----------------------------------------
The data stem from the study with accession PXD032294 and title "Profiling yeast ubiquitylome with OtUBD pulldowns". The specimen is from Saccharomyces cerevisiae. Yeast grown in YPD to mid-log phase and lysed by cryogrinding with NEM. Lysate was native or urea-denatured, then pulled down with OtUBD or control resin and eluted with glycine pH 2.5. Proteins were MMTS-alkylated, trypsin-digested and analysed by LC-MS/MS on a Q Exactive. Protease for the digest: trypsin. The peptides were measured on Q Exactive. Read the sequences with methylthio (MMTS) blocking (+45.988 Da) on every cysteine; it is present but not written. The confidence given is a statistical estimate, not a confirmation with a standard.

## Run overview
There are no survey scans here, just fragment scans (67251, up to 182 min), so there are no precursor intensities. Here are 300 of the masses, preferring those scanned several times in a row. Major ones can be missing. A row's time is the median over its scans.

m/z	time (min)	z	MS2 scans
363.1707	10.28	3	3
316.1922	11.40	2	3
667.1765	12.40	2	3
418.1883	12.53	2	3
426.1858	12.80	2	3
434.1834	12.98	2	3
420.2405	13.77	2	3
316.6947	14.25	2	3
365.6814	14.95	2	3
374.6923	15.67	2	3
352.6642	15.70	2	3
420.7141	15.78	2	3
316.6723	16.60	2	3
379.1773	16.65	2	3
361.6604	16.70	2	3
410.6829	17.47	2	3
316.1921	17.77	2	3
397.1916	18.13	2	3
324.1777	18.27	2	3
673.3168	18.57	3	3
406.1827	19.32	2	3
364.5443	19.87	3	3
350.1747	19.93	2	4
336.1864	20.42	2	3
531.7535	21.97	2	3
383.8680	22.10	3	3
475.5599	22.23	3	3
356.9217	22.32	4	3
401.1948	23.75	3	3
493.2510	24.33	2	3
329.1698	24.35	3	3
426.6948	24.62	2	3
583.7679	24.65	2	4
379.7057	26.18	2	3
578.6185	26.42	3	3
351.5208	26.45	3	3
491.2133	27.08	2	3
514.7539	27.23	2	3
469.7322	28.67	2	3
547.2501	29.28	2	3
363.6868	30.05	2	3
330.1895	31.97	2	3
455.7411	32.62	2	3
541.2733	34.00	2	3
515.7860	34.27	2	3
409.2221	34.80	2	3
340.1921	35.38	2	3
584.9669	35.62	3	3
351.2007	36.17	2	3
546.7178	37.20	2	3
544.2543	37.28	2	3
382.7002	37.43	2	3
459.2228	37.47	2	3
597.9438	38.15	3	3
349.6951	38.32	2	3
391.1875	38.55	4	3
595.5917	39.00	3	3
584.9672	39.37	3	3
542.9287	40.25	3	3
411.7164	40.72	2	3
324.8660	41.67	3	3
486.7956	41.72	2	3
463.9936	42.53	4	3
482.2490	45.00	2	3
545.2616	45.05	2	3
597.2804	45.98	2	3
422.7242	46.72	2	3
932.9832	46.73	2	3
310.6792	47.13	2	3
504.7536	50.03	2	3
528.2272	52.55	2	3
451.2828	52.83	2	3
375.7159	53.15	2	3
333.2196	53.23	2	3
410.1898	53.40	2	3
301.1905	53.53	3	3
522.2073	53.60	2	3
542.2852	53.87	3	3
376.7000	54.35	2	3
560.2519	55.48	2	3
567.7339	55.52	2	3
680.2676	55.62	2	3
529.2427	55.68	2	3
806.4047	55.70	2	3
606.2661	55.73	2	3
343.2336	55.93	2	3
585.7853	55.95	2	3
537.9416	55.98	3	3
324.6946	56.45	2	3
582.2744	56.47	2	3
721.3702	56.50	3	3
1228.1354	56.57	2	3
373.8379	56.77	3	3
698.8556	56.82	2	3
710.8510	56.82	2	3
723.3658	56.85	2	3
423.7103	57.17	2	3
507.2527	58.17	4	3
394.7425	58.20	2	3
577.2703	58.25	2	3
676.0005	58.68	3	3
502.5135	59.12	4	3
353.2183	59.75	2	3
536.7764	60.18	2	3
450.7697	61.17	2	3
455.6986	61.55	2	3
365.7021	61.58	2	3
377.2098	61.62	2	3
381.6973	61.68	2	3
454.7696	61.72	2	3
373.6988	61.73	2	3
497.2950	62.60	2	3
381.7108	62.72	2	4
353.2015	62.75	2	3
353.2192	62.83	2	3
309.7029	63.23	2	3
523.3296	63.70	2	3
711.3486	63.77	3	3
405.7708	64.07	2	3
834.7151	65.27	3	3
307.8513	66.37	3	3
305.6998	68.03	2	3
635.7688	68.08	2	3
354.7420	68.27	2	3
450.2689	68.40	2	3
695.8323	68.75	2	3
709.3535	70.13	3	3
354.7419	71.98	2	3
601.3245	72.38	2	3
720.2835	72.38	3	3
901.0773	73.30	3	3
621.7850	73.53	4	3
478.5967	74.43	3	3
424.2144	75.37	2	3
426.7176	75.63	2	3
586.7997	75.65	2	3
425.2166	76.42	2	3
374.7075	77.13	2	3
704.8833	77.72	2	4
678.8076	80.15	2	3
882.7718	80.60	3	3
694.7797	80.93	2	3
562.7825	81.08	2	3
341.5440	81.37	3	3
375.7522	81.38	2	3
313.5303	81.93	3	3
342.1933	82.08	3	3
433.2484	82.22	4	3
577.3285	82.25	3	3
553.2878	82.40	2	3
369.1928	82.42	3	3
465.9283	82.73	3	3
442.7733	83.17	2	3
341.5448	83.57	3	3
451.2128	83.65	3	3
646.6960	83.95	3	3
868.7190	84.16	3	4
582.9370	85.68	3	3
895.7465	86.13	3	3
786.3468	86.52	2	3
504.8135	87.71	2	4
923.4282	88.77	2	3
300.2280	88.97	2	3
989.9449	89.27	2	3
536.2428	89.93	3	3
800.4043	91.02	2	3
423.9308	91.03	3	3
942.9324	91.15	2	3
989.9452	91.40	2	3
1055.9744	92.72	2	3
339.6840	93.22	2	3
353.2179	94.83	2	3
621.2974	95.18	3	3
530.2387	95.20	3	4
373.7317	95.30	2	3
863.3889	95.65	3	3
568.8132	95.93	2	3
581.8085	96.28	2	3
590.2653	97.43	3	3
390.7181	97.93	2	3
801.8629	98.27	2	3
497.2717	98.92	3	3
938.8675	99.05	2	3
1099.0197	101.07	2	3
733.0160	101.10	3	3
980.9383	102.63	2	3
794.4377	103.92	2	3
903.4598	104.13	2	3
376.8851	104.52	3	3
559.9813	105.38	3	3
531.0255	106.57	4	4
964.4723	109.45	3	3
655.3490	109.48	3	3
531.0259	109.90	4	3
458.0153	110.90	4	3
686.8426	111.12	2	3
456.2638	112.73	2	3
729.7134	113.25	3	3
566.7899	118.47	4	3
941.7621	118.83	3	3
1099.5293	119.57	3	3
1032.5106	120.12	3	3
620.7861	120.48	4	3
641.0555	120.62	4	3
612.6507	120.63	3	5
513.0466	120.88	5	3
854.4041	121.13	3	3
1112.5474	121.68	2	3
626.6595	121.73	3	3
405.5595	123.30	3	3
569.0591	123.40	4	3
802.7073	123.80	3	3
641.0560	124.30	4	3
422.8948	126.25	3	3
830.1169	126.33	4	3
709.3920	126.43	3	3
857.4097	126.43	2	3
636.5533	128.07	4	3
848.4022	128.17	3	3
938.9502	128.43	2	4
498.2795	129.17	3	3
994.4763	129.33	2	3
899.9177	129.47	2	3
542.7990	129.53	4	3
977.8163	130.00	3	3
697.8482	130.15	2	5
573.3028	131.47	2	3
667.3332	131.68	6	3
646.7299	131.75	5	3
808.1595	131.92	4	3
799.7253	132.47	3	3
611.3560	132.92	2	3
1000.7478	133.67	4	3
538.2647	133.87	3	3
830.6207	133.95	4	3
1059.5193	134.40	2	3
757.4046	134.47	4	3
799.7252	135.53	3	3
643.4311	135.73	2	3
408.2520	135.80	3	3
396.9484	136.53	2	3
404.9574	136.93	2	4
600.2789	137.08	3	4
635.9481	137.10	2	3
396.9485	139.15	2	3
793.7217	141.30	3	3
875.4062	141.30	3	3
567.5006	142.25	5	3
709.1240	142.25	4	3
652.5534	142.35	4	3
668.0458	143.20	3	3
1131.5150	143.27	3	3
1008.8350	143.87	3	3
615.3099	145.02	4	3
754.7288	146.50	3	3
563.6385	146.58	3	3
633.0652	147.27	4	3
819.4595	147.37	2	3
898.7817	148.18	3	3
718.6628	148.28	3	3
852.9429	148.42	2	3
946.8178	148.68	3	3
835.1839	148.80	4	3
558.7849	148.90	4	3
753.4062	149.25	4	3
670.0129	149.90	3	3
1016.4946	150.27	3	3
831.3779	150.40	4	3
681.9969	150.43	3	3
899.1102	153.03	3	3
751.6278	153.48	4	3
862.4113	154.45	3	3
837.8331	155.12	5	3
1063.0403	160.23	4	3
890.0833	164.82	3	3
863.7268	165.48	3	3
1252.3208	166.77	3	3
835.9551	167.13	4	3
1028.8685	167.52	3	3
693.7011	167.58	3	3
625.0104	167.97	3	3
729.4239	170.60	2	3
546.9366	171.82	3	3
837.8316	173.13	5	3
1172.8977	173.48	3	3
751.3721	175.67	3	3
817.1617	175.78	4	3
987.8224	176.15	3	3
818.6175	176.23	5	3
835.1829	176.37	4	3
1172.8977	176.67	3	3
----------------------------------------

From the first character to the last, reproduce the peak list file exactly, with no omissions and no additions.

The data stem from the study with accession PXD032294 and title "Profiling yeast ubiquitylome with OtUBD pulldowns". The specimen is from Saccharomyces cerevisiae. Yeast grown in YPD to mid-log phase and lysed by cryogrinding with NEM. Lysate was native or urea-denatured, then pulled down with OtUBD or control resin and eluted with glycine pH 2.5. Proteins were MMTS-alkylated, trypsin-digested and analysed by LC-MS/MS on a Q Exactive. Protease for the digest: trypsin. The peptides were measured on Q Exactive. Read the sequences with methylthio (MMTS) blocking (+45.988 Da) on every cysteine; it is present but not written. The confidence given is a statistical estimate, not a confirmation with a standard.

## Run overview
There are no survey scans here, just fragment scans (67251, up to 182 min), so there are no precursor intensities. Here are 300 of the masses, preferring those scanned several times in a row. Major ones can be missing. A row's time is the median over its scans.

m/z	time (min)	z	MS2 scans
363.1707	10.28	3	3
316.1922	11.40	2	3
667.1765	12.40	2	3
418.1883	12.53	2	3
426.1858	12.80	2	3
434.1834	12.98	2	3
420.2405	13.77	2	3
316.6947	14.25	2	3
365.6814	14.95	2	3
374.6923	15.67	2	3
352.6642	15.70	2	3
420.7141	15.78	2	3
316.6723	16.60	2	3
379.1773	16.65	2	3
361.6604	16.70	2	3
410.6829	17.47	2	3
316.1921	17.77	2	3
397.1916	18.13	2	3
324.1777	18.27	2	3
673.3168	18.57	3	3
406.1827	19.32	2	3
364.5443	19.87	3	3
350.1747	19.93	2	4
336.1864	20.42	2	3
531.7535	21.97	2	3
383.8680	22.10	3	3
475.5599	22.23	3	3
356.9217	22.32	4	3
401.1948	23.75	3	3
493.2510	24.33	2	3
329.1698	24.35	3	3
426.6948	24.62	2	3
583.7679	24.65	2	4
379.7057	26.18	2	3
578.6185	26.42	3	3
351.5208	26.45	3	3
491.2133	27.08	2	3
514.7539	27.23	2	3
469.7322	28.67	2	3
547.2501	29.28	2	3
363.6868	30.05	2	3
330.1895	31.97	2	3
455.7411	32.62	2	3
541.2733	34.00	2	3
515.7860	34.27	2	3
409.2221	34.80	2	3
340.1921	35.38	2	3
584.9669	35.62	3	3
351.2007	36.17	2	3
546.7178	37.20	2	3
544.2543	37.28	2	3
382.7002	37.43	2	3
459.2228	37.47	2	3
597.9438	38.15	3	3
349.6951	38.32	2	3
391.1875	38.55	4	3
595.5917	39.00	3	3
584.9672	39.37	3	3
542.9287	40.25	3	3
411.7164	40.72	2	3
324.8660	41.67	3	3
486.7956	41.72	2	3
463.9936	42.53	4	3
482.2490	45.00	2	3
545.2616	45.05	2	3
597.2804	45.98	2	3
422.7242	46.72	2	3
932.9832	46.73	2	3
310.6792	47.13	2	3
504.7536	50.03	2	3
528.2272	52.55	2	3
451.2828	52.83	2	3
375.7159	53.15	2	3
333.2196	53.23	2	3
410.1898	53.40	2	3
301.1905	53.53	3	3
522.2073	53.60	2	3
542.2852	53.87	3	3
376.7000	54.35	2	3
560.2519	55.48	2	3
567.7339	55.52	2	3
680.2676	55.62	2	3
529.2427	55.68	2	3
806.4047	55.70	2	3
606.2661	55.73	2	3
343.2336	55.93	2	3
585.7853	55.95	2	3
537.9416	55.98	3	3
324.6946	56.45	2	3
582.2744	56.47	2	3
721.3702	56.50	3	3
1228.1354	56.57	2	3
373.8379	56.77	3	3
698.8556	56.82	2	3
710.8510	56.82	2	3
723.3658	56.85	2	3
423.7103	57.17	2	3
507.2527	58.17	4	3
394.7425	58.20	2	3
577.2703	58.25	2	3
676.0005	58.68	3	3
502.5135	59.12	4	3
353.2183	59.75	2	3
536.7764	60.18	2	3
450.7697	61.17	2	3
455.6986	61.55	2	3
365.7021	61.58	2	3
377.2098	61.62	2	3
381.6973	61.68	2	3
454.7696	61.72	2	3
373.6988	61.73	2	3
497.2950	62.60	2	3
381.7108	62.72	2	4
353.2015	62.75	2	3
353.2192	62.83	2	3
309.7029	63.23	2	3
523.3296	63.70	2	3
711.3486	63.77	3	3
405.7708	64.07	2	3
834.7151	65.27	3	3
307.8513	66.37	3	3
305.6998	68.03	2	3
635.7688	68.08	2	3
354.7420	68.27	2	3
450.2689	68.40	2	3
695.8323	68.75	2	3
709.3535	70.13	3	3
354.7419	71.98	2	3
601.3245	72.38	2	3
720.2835	72.38	3	3
901.0773	73.30	3	3
621.7850	73.53	4	3
478.5967	74.43	3	3
424.2144	75.37	2	3
426.7176	75.63	2	3
586.7997	75.65	2	3
425.2166	76.42	2	3
374.7075	77.13	2	3
704.8833	77.72	2	4
678.8076	80.15	2	3
882.7718	80.60	3	3
694.7797	80.93	2	3
562.7825	81.08	2	3
341.5440	81.37	3	3
375.7522	81.38	2	3
313.5303	81.93	3	3
342.1933	82.08	3	3
433.2484	82.22	4	3
577.3285	82.25	3	3
553.2878	82.40	2	3
369.1928	82.42	3	3
465.9283	82.73	3	3
442.7733	83.17	2	3
341.5448	83.57	3	3
451.2128	83.65	3	3
646.6960	83.95	3	3
868.7190	84.16	3	4
582.9370	85.68	3	3
895.7465	86.13	3	3
786.3468	86.52	2	3
504.8135	87.71	2	4
923.4282	88.77	2	3
300.2280	88.97	2	3
989.9449	89.27	2	3
536.2428	89.93	3	3
800.4043	91.02	2	3
423.9308	91.03	3	3
942.9324	91.15	2	3
989.9452	91.40	2	3
1055.9744	92.72	2	3
339.6840	93.22	2	3
353.2179	94.83	2	3
621.2974	95.18	3	3
530.2387	95.20	3	4
373.7317	95.30	2	3
863.3889	95.65	3	3
568.8132	95.93	2	3
581.8085	96.28	2	3
590.2653	97.43	3	3
390.7181	97.93	2	3
801.8629	98.27	2	3
497.2717	98.92	3	3
938.8675	99.05	2	3
1099.0197	101.07	2	3
733.0160	101.10	3	3
980.9383	102.63	2	3
794.4377	103.92	2	3
903.4598	104.13	2	3
376.8851	104.52	3	3
559.9813	105.38	3	3
531.0255	106.57	4	4
964.4723	109.45	3	3
655.3490	109.48	3	3
531.0259	109.90	4	3
458.0153	110.90	4	3
686.8426	111.12	2	3
456.2638	112.73	2	3
729.7134	113.25	3	3
566.7899	118.47	4	3
941.7621	118.83	3	3
1099.5293	119.57	3	3
1032.5106	120.12	3	3
620.7861	120.48	4	3
641.0555	120.62	4	3
612.6507	120.63	3	5
513.0466	120.88	5	3
854.4041	121.13	3	3
1112.5474	121.68	2	3
626.6595	121.73	3	3
405.5595	123.30	3	3
569.0591	123.40	4	3
802.7073	123.80	3	3
641.0560	124.30	4	3
422.8948	126.25	3	3
830.1169	126.33	4	3
709.3920	126.43	3	3
857.4097	126.43	2	3
636.5533	128.07	4	3
848.4022	128.17	3	3
938.9502	128.43	2	4
498.2795	129.17	3	3
994.4763	129.33	2	3
899.9177	129.47	2	3
542.7990	129.53	4	3
977.8163	130.00	3	3
697.8482	130.15	2	5
573.3028	131.47	2	3
667.3332	131.68	6	3
646.7299	131.75	5	3
808.1595	131.92	4	3
799.7253	132.47	3	3
611.3560	132.92	2	3
1000.7478	133.67	4	3
538.2647	133.87	3	3
830.6207	133.95	4	3
1059.5193	134.40	2	3
757.4046	134.47	4	3
799.7252	135.53	3	3
643.4311	135.73	2	3
408.2520	135.80	3	3
396.9484	136.53	2	3
404.9574	136.93	2	4
600.2789	137.08	3	4
635.9481	137.10	2	3
396.9485	139.15	2	3
793.7217	141.30	3	3
875.4062	141.30	3	3
567.5006	142.25	5	3
709.1240	142.25	4	3
652.5534	142.35	4	3
668.0458	143.20	3	3
1131.5150	143.27	3	3
1008.8350	143.87	3	3
615.3099	145.02	4	3
754.7288	146.50	3	3
563.6385	146.58	3	3
633.0652	147.27	4	3
819.4595	147.37	2	3
898.7817	148.18	3	3
718.6628	148.28	3	3
852.9429	148.42	2	3
946.8178	148.68	3	3
835.1839	148.80	4	3
558.7849	148.90	4	3
753.4062	149.25	4	3
670.0129	149.90	3	3
1016.4946	150.27	3	3
831.3779	150.40	4	3
681.9969	150.43	3	3
899.1102	153.03	3	3
751.6278	153.48	4	3
862.4113	154.45	3	3
837.8331	155.12	5	3
1063.0403	160.23	4	3
890.0833	164.82	3	3
863.7268	165.48	3	3
1252.3208	166.77	3	3
835.9551	167.13	4	3
1028.8685	167.52	3	3
693.7011	167.58	3	3
625.0104	167.97	3	3
729.4239	170.60	2	3
546.9366	171.82	3	3
837.8316	173.13	5	3
1172.8977	173.48	3	3
751.3721	175.67	3	3
817.1617	175.78	4	3
987.8224	176.15	3	3
818.6175	176.23	5	3
835.1829	176.37	4	3
1172.8977	176.67	3	3